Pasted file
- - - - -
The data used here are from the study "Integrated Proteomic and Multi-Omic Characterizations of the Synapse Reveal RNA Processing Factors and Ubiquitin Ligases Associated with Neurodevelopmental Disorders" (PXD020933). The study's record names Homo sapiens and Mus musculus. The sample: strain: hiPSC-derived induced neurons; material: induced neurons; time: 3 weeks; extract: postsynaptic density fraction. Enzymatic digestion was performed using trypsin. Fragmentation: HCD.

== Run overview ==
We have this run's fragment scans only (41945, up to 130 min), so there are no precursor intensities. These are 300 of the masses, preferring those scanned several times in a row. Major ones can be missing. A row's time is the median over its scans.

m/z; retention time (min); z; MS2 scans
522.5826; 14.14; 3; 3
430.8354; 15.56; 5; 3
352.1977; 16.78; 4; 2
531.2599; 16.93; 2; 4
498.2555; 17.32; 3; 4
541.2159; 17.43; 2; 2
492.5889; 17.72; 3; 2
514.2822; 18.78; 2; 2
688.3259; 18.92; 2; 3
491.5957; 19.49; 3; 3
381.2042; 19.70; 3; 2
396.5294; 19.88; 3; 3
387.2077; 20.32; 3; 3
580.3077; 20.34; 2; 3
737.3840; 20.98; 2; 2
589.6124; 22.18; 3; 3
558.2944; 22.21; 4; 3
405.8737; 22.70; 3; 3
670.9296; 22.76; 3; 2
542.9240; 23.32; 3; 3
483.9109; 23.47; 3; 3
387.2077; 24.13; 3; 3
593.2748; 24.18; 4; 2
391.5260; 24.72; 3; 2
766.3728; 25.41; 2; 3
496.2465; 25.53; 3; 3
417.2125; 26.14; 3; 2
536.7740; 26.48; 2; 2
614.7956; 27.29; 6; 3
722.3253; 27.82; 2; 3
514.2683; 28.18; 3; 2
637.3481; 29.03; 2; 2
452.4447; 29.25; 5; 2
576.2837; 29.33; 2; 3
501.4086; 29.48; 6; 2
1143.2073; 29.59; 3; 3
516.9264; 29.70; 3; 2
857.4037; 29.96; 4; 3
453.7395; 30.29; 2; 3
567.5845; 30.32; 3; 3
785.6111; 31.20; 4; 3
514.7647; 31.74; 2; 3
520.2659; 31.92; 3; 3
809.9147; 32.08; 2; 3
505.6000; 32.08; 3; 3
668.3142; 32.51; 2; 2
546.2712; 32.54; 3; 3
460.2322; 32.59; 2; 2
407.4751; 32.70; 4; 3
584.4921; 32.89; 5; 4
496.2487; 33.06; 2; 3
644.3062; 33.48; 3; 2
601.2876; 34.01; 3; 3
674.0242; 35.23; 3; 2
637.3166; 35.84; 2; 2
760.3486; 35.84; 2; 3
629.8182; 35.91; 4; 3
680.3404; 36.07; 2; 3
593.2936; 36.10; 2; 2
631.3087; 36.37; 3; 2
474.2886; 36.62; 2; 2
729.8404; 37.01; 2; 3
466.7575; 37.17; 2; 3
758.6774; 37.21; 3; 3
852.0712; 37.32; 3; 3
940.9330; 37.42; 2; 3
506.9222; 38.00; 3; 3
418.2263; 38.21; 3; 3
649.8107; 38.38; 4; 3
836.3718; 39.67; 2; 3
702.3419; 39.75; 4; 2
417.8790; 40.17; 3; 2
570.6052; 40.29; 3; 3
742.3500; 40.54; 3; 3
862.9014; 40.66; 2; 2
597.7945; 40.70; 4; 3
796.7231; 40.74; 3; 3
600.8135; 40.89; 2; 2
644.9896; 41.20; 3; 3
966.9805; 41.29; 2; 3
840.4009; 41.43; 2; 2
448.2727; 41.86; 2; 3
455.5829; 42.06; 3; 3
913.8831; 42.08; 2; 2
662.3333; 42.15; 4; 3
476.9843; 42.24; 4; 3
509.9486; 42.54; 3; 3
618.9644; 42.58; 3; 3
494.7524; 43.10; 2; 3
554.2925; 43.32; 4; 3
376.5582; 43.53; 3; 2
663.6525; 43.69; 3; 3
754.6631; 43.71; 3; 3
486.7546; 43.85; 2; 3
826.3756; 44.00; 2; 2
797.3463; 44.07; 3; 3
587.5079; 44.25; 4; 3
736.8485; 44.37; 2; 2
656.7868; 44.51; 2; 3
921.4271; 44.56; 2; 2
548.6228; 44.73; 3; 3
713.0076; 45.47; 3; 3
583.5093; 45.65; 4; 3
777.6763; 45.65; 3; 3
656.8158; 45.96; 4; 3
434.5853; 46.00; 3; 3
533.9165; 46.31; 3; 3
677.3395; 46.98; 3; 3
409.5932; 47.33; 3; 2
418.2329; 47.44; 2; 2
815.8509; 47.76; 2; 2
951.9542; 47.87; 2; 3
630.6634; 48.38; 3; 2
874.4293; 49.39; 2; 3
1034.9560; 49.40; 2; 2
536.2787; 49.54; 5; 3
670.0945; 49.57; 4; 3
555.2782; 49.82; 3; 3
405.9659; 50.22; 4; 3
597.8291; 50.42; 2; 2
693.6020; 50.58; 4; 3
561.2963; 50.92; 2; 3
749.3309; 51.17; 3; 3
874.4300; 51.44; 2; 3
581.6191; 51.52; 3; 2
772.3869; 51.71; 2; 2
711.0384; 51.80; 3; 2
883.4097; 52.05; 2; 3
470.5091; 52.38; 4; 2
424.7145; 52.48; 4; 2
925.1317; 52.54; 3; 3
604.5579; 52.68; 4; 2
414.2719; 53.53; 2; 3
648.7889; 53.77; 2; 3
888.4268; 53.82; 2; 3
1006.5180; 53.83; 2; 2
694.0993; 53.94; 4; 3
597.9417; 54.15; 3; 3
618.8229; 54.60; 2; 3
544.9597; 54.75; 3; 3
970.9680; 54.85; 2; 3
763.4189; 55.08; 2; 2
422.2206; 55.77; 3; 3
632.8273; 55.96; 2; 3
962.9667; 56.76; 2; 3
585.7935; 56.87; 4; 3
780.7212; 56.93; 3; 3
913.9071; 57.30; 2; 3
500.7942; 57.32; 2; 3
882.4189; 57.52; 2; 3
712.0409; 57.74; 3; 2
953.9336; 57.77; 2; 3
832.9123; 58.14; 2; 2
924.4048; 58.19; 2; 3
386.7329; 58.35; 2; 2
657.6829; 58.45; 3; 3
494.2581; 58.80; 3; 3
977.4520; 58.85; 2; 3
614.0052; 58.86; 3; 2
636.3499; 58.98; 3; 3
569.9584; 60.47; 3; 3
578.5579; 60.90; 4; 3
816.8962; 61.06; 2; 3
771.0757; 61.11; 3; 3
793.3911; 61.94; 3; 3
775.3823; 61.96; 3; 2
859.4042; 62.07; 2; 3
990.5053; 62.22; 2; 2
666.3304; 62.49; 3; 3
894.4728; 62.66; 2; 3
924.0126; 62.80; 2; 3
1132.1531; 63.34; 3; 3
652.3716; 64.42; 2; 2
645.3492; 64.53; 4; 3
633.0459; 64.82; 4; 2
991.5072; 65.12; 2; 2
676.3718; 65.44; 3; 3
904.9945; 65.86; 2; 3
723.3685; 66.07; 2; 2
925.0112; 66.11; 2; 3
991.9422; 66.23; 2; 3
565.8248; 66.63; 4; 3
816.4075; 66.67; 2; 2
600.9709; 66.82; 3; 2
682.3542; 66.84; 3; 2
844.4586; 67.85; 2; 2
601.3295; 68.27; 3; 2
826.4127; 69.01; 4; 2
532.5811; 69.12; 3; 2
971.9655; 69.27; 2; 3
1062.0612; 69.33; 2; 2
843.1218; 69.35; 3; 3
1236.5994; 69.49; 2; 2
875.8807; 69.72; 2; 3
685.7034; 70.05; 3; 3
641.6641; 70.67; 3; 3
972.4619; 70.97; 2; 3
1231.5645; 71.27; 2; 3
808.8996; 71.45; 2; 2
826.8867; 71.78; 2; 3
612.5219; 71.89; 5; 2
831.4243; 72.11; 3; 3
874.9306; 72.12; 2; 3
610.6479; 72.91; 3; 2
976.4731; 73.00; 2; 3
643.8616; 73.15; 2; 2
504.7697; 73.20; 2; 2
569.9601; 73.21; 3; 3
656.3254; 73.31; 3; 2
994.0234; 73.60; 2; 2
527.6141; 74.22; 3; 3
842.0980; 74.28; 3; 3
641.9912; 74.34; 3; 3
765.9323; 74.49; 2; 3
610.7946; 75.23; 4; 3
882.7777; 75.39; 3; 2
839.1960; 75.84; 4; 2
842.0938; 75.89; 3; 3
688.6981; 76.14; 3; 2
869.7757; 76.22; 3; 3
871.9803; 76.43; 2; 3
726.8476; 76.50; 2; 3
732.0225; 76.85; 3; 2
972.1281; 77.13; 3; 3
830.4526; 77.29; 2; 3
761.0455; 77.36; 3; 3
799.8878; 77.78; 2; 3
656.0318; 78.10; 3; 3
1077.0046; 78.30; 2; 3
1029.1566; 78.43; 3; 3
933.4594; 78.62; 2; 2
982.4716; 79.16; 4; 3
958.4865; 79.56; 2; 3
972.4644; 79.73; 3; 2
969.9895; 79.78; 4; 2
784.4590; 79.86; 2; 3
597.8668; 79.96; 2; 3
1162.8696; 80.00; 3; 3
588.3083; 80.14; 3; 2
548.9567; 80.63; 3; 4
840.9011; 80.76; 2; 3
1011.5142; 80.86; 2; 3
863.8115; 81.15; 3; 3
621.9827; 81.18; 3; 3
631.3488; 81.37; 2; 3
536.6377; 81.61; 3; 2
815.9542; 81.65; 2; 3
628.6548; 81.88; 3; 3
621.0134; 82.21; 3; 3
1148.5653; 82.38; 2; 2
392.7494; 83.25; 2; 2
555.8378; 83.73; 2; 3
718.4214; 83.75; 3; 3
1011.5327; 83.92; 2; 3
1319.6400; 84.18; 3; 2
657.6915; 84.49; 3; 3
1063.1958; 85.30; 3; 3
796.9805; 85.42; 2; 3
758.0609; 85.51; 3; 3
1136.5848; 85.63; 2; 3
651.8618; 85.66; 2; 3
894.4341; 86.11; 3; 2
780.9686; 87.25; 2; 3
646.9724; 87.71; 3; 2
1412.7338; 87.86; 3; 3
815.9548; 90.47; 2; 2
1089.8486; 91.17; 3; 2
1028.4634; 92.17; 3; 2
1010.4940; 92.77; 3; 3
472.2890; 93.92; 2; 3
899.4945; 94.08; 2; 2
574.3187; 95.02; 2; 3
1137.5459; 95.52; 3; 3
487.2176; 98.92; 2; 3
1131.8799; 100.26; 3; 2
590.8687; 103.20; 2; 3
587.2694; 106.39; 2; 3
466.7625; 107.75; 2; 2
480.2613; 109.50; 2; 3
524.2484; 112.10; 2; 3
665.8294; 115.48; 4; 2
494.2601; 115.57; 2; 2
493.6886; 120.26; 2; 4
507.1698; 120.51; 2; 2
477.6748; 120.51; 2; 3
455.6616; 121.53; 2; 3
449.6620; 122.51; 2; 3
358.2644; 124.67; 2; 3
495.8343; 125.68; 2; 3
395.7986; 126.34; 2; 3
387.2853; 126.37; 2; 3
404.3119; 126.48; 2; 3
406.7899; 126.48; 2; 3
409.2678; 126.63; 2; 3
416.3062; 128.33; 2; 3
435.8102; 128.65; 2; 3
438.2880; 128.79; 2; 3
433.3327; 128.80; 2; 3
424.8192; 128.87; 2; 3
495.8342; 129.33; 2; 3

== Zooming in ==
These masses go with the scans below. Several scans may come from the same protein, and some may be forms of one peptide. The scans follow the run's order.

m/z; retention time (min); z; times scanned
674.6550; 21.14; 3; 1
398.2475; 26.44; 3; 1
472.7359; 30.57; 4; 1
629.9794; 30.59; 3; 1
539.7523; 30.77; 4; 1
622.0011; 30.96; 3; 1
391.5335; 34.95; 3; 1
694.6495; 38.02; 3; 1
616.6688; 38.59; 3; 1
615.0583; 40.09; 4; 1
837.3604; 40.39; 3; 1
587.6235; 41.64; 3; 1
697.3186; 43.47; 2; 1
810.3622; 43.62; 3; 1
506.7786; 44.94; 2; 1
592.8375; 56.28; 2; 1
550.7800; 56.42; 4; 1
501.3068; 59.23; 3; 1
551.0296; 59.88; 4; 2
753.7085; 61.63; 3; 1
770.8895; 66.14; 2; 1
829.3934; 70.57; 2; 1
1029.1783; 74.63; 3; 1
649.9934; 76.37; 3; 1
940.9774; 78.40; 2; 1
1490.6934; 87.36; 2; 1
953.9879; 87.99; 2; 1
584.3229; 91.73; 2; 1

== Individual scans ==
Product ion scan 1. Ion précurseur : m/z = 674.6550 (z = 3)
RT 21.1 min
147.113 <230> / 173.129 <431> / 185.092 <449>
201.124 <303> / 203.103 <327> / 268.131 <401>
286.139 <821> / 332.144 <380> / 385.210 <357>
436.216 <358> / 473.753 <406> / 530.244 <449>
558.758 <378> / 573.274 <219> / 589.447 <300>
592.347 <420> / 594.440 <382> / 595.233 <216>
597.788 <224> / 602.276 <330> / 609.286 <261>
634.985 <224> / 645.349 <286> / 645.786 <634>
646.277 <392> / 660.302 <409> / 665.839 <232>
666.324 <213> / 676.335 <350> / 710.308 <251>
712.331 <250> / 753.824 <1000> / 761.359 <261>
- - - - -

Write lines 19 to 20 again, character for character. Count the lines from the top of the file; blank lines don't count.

737.3840; 20.98; 2; 2
589.6124; 22.18; 3; 3